1. From the *Department of Health Services Research, Palo Alto Medical Foundation Research Institute, Palo Alto, CaliforniaDavid Geffen School of Medicine, School of Public Health, University of California at Los Angeles, Los Angeles, CaliforniaLangley Research Institute, Pacific Palisades, California§Department of Clinical Pharmacy, School of Pharmacy, University of California at San Francisco, San Francisco, CaliforniaHealthcare Division, Palo Alto Medical Foundation, Palo Alto, CaliforniaDepartment of Health Research and Policy, Stanford University School of Medicine, Stanford, California.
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  • Philip Lavori PhD

    1. From the *Department of Health Services Research, Palo Alto Medical Foundation Research Institute, Palo Alto, CaliforniaDavid Geffen School of Medicine, School of Public Health, University of California at Los Angeles, Los Angeles, CaliforniaLangley Research Institute, Pacific Palisades, California§Department of Clinical Pharmacy, School of Pharmacy, University of California at San Francisco, San Francisco, CaliforniaHealthcare Division, Palo Alto Medical Foundation, Palo Alto, CaliforniaDepartment of Health Research and Policy, Stanford University School of Medicine, Stanford, California.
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Address correspondence to Sandra R. Wilson, PhD, 795 El Camino Real, Ames Building, Palo Alto, CA 94301. E-mail: wilsons@pamfri.org

Abstract

OBJECTIVES: To evaluate a new alcohol-related risk score for research use.

DESIGN: Using data from a previously reported trial of a screening and education system for older adults (Computerized Alcohol-Related Problems Survey), secondary analyses were conducted comparing the ability of two different measures of risk to detect postintervention group differences: the original categorical outcome measure and a new, finely grained quantitative risk score based on the same research-based risk factors.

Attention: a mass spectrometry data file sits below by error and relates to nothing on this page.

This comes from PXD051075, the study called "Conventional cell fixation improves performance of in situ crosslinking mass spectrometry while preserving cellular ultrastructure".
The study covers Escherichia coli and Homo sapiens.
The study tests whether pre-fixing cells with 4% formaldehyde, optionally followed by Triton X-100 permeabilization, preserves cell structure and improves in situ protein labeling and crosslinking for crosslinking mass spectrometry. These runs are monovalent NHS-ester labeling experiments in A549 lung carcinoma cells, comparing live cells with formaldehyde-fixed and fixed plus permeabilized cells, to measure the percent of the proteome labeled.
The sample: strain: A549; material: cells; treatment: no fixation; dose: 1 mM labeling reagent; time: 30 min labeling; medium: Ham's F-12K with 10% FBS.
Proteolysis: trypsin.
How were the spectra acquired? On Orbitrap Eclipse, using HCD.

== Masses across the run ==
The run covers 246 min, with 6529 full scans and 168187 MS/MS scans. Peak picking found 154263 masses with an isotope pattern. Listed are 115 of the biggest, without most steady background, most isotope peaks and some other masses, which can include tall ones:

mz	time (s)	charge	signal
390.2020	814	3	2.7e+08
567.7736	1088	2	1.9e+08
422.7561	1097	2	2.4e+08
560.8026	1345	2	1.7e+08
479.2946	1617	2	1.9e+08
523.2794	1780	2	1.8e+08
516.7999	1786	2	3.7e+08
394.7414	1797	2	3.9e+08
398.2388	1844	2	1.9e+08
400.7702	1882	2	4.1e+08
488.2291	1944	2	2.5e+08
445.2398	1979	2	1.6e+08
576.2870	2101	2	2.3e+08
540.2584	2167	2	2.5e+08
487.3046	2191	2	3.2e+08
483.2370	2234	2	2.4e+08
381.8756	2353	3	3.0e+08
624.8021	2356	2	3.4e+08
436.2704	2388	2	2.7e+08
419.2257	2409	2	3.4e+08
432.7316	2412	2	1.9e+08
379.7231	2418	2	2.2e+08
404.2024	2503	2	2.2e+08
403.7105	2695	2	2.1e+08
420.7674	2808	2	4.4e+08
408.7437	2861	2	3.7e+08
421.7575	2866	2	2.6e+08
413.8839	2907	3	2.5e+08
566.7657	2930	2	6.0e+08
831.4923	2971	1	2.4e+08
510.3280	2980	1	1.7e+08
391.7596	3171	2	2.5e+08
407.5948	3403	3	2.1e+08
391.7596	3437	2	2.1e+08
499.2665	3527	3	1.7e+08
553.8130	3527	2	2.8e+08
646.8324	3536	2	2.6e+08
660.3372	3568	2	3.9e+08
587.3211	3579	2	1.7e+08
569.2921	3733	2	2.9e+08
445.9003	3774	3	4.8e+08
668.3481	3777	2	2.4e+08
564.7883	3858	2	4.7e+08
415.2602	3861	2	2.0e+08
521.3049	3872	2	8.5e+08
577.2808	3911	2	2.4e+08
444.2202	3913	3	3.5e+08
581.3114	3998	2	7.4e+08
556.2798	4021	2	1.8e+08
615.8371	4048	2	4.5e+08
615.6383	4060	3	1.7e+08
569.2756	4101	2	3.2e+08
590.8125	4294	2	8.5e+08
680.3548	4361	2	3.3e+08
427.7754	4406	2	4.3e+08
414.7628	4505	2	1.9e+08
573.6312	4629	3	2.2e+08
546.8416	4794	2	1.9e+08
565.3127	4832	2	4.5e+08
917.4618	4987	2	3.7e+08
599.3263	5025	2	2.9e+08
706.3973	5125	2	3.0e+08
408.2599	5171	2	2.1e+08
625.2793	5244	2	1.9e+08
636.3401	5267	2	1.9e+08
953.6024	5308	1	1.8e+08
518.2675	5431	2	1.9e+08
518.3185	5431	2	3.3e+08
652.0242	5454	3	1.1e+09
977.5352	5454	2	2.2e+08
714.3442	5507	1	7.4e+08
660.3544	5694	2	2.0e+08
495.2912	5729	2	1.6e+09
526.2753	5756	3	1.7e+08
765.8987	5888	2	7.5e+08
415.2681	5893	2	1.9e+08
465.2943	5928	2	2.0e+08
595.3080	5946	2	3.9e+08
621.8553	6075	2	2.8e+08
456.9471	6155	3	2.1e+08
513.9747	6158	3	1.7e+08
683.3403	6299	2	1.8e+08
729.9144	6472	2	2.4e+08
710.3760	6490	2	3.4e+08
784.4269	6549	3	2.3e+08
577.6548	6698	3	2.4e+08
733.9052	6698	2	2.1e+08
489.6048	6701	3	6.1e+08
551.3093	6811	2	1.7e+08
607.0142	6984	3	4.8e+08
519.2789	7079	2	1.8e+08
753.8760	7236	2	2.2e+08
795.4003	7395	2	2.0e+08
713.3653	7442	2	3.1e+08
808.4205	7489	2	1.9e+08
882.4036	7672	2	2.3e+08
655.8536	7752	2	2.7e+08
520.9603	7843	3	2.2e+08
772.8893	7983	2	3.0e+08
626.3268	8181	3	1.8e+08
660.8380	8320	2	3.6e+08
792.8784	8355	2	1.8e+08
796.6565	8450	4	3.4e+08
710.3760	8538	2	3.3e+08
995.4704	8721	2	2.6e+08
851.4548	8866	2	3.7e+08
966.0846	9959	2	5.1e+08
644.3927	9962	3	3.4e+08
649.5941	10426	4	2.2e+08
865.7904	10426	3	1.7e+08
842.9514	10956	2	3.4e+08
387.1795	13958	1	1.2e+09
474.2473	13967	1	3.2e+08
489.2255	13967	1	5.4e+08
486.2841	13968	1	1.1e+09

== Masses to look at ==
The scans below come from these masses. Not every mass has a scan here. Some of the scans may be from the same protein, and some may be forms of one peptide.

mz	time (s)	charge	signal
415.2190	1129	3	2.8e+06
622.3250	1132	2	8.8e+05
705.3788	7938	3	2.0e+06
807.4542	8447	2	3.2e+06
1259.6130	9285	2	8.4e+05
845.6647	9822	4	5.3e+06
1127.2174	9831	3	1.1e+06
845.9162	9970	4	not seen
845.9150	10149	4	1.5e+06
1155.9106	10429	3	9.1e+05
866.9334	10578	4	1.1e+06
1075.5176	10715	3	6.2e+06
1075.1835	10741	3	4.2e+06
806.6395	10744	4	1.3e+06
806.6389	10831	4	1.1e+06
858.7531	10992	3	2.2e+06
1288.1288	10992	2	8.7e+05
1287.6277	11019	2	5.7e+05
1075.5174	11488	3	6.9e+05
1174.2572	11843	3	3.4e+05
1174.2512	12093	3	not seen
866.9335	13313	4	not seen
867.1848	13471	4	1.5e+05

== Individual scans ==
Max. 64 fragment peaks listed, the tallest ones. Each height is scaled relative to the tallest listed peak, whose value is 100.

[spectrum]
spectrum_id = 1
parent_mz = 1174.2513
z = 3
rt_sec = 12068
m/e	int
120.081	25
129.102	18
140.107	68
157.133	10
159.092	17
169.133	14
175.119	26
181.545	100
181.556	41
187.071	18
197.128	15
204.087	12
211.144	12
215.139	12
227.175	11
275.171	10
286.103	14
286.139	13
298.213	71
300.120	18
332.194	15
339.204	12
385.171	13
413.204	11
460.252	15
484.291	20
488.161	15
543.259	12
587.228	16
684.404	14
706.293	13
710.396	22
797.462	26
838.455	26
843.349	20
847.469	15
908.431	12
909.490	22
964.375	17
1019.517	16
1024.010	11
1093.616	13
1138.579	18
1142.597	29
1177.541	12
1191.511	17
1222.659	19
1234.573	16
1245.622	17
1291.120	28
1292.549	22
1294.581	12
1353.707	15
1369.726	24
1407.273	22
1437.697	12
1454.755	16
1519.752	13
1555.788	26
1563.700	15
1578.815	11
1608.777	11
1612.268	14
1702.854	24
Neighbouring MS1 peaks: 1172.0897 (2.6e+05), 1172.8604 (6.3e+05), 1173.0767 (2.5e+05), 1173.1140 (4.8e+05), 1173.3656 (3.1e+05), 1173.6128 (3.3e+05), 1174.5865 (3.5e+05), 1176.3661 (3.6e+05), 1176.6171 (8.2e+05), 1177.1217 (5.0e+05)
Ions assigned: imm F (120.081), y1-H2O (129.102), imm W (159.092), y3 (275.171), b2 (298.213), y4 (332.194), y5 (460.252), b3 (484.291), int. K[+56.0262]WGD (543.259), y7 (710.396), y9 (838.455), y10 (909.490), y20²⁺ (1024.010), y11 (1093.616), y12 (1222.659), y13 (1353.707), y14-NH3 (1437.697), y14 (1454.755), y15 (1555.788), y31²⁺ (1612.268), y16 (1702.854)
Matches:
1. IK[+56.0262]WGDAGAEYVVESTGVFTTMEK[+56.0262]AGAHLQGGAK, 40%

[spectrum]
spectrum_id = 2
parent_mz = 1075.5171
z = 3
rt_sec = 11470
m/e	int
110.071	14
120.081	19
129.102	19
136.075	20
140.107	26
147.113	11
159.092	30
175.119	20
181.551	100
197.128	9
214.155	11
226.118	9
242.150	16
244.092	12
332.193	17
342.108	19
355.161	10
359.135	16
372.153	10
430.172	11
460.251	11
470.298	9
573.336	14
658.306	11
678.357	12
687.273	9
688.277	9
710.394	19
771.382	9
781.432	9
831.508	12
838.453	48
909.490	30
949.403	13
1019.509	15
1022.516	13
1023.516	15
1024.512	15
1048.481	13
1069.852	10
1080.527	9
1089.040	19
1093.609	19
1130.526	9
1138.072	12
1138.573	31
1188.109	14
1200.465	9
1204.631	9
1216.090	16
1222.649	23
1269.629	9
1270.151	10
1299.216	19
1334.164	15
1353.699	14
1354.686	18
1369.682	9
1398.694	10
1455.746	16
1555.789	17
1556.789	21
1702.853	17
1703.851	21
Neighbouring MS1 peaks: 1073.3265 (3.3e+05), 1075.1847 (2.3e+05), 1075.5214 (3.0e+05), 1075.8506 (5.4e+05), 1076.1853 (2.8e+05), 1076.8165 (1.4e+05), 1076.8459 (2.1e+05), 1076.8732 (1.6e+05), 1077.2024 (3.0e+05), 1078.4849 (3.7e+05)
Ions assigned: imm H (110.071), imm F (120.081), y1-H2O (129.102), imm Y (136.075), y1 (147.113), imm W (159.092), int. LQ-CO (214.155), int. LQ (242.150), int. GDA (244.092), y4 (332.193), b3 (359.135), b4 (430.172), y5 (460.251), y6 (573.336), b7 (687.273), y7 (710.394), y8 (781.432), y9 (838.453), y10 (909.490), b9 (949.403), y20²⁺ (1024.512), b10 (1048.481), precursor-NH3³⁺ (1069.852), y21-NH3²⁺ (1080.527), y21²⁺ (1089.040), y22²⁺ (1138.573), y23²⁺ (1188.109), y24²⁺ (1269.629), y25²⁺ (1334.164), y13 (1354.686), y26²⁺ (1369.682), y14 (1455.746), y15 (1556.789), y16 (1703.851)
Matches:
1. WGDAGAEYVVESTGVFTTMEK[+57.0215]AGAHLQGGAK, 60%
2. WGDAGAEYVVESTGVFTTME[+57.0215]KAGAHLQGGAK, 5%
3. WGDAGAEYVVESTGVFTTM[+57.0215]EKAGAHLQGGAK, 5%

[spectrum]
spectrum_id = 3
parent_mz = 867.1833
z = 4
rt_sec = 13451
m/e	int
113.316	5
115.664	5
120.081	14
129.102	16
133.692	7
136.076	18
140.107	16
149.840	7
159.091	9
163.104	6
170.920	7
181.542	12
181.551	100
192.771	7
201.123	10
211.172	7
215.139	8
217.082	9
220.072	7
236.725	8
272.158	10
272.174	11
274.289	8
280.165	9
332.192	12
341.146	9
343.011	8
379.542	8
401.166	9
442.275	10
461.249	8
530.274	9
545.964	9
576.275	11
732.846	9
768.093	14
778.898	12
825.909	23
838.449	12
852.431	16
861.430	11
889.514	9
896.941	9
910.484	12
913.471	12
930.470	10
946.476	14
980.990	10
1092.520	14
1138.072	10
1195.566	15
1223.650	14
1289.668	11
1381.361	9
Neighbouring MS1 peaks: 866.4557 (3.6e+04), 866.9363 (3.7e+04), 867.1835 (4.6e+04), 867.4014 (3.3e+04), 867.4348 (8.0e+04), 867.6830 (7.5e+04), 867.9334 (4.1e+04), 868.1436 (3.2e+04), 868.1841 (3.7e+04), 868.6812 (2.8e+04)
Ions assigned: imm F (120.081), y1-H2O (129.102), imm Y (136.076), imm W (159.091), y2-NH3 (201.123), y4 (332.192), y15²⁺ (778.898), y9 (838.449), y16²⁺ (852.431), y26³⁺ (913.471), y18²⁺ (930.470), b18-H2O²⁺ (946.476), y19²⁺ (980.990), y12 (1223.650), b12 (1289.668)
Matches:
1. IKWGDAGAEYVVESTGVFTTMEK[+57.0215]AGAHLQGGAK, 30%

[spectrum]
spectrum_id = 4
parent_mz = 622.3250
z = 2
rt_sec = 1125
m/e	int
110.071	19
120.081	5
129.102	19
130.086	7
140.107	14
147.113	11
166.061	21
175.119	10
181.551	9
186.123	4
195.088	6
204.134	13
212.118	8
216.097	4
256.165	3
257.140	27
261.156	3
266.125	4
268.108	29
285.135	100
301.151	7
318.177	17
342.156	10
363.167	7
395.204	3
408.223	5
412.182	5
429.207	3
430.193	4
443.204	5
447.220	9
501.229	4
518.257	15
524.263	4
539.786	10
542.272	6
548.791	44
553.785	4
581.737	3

SETTING: Three primary care group practices in southern California.

PARTICIPANTS: Six hundred sixty-five patients aged 65 and older.

MEASUREMENTS: A previously calculated, three-level categorical classification of alcohol-related risk and a newly developed quantitative risk score.

RESULTS: Mean postintervention risk scores differed between the three experimental conditions: usual care, patient report, and combined report (P<.001). The difference between the combined report and usual care was significant (P<.001) and directly proportional to baseline risk. The three-level risk classification did not reveal approximately 57.3% of the intervention effect detected by the risk score. The risk score also was sufficiently sensitive to detect the intervention effect within the subset of hypertensive patients (n=112; P=.001).

CONCLUSION: As an outcome measure in intervention trials, the finely grained risk score is more sensitive than the trinary risk classification. The additional clinical value of the risk score relative to the categorical measure needs to be determined.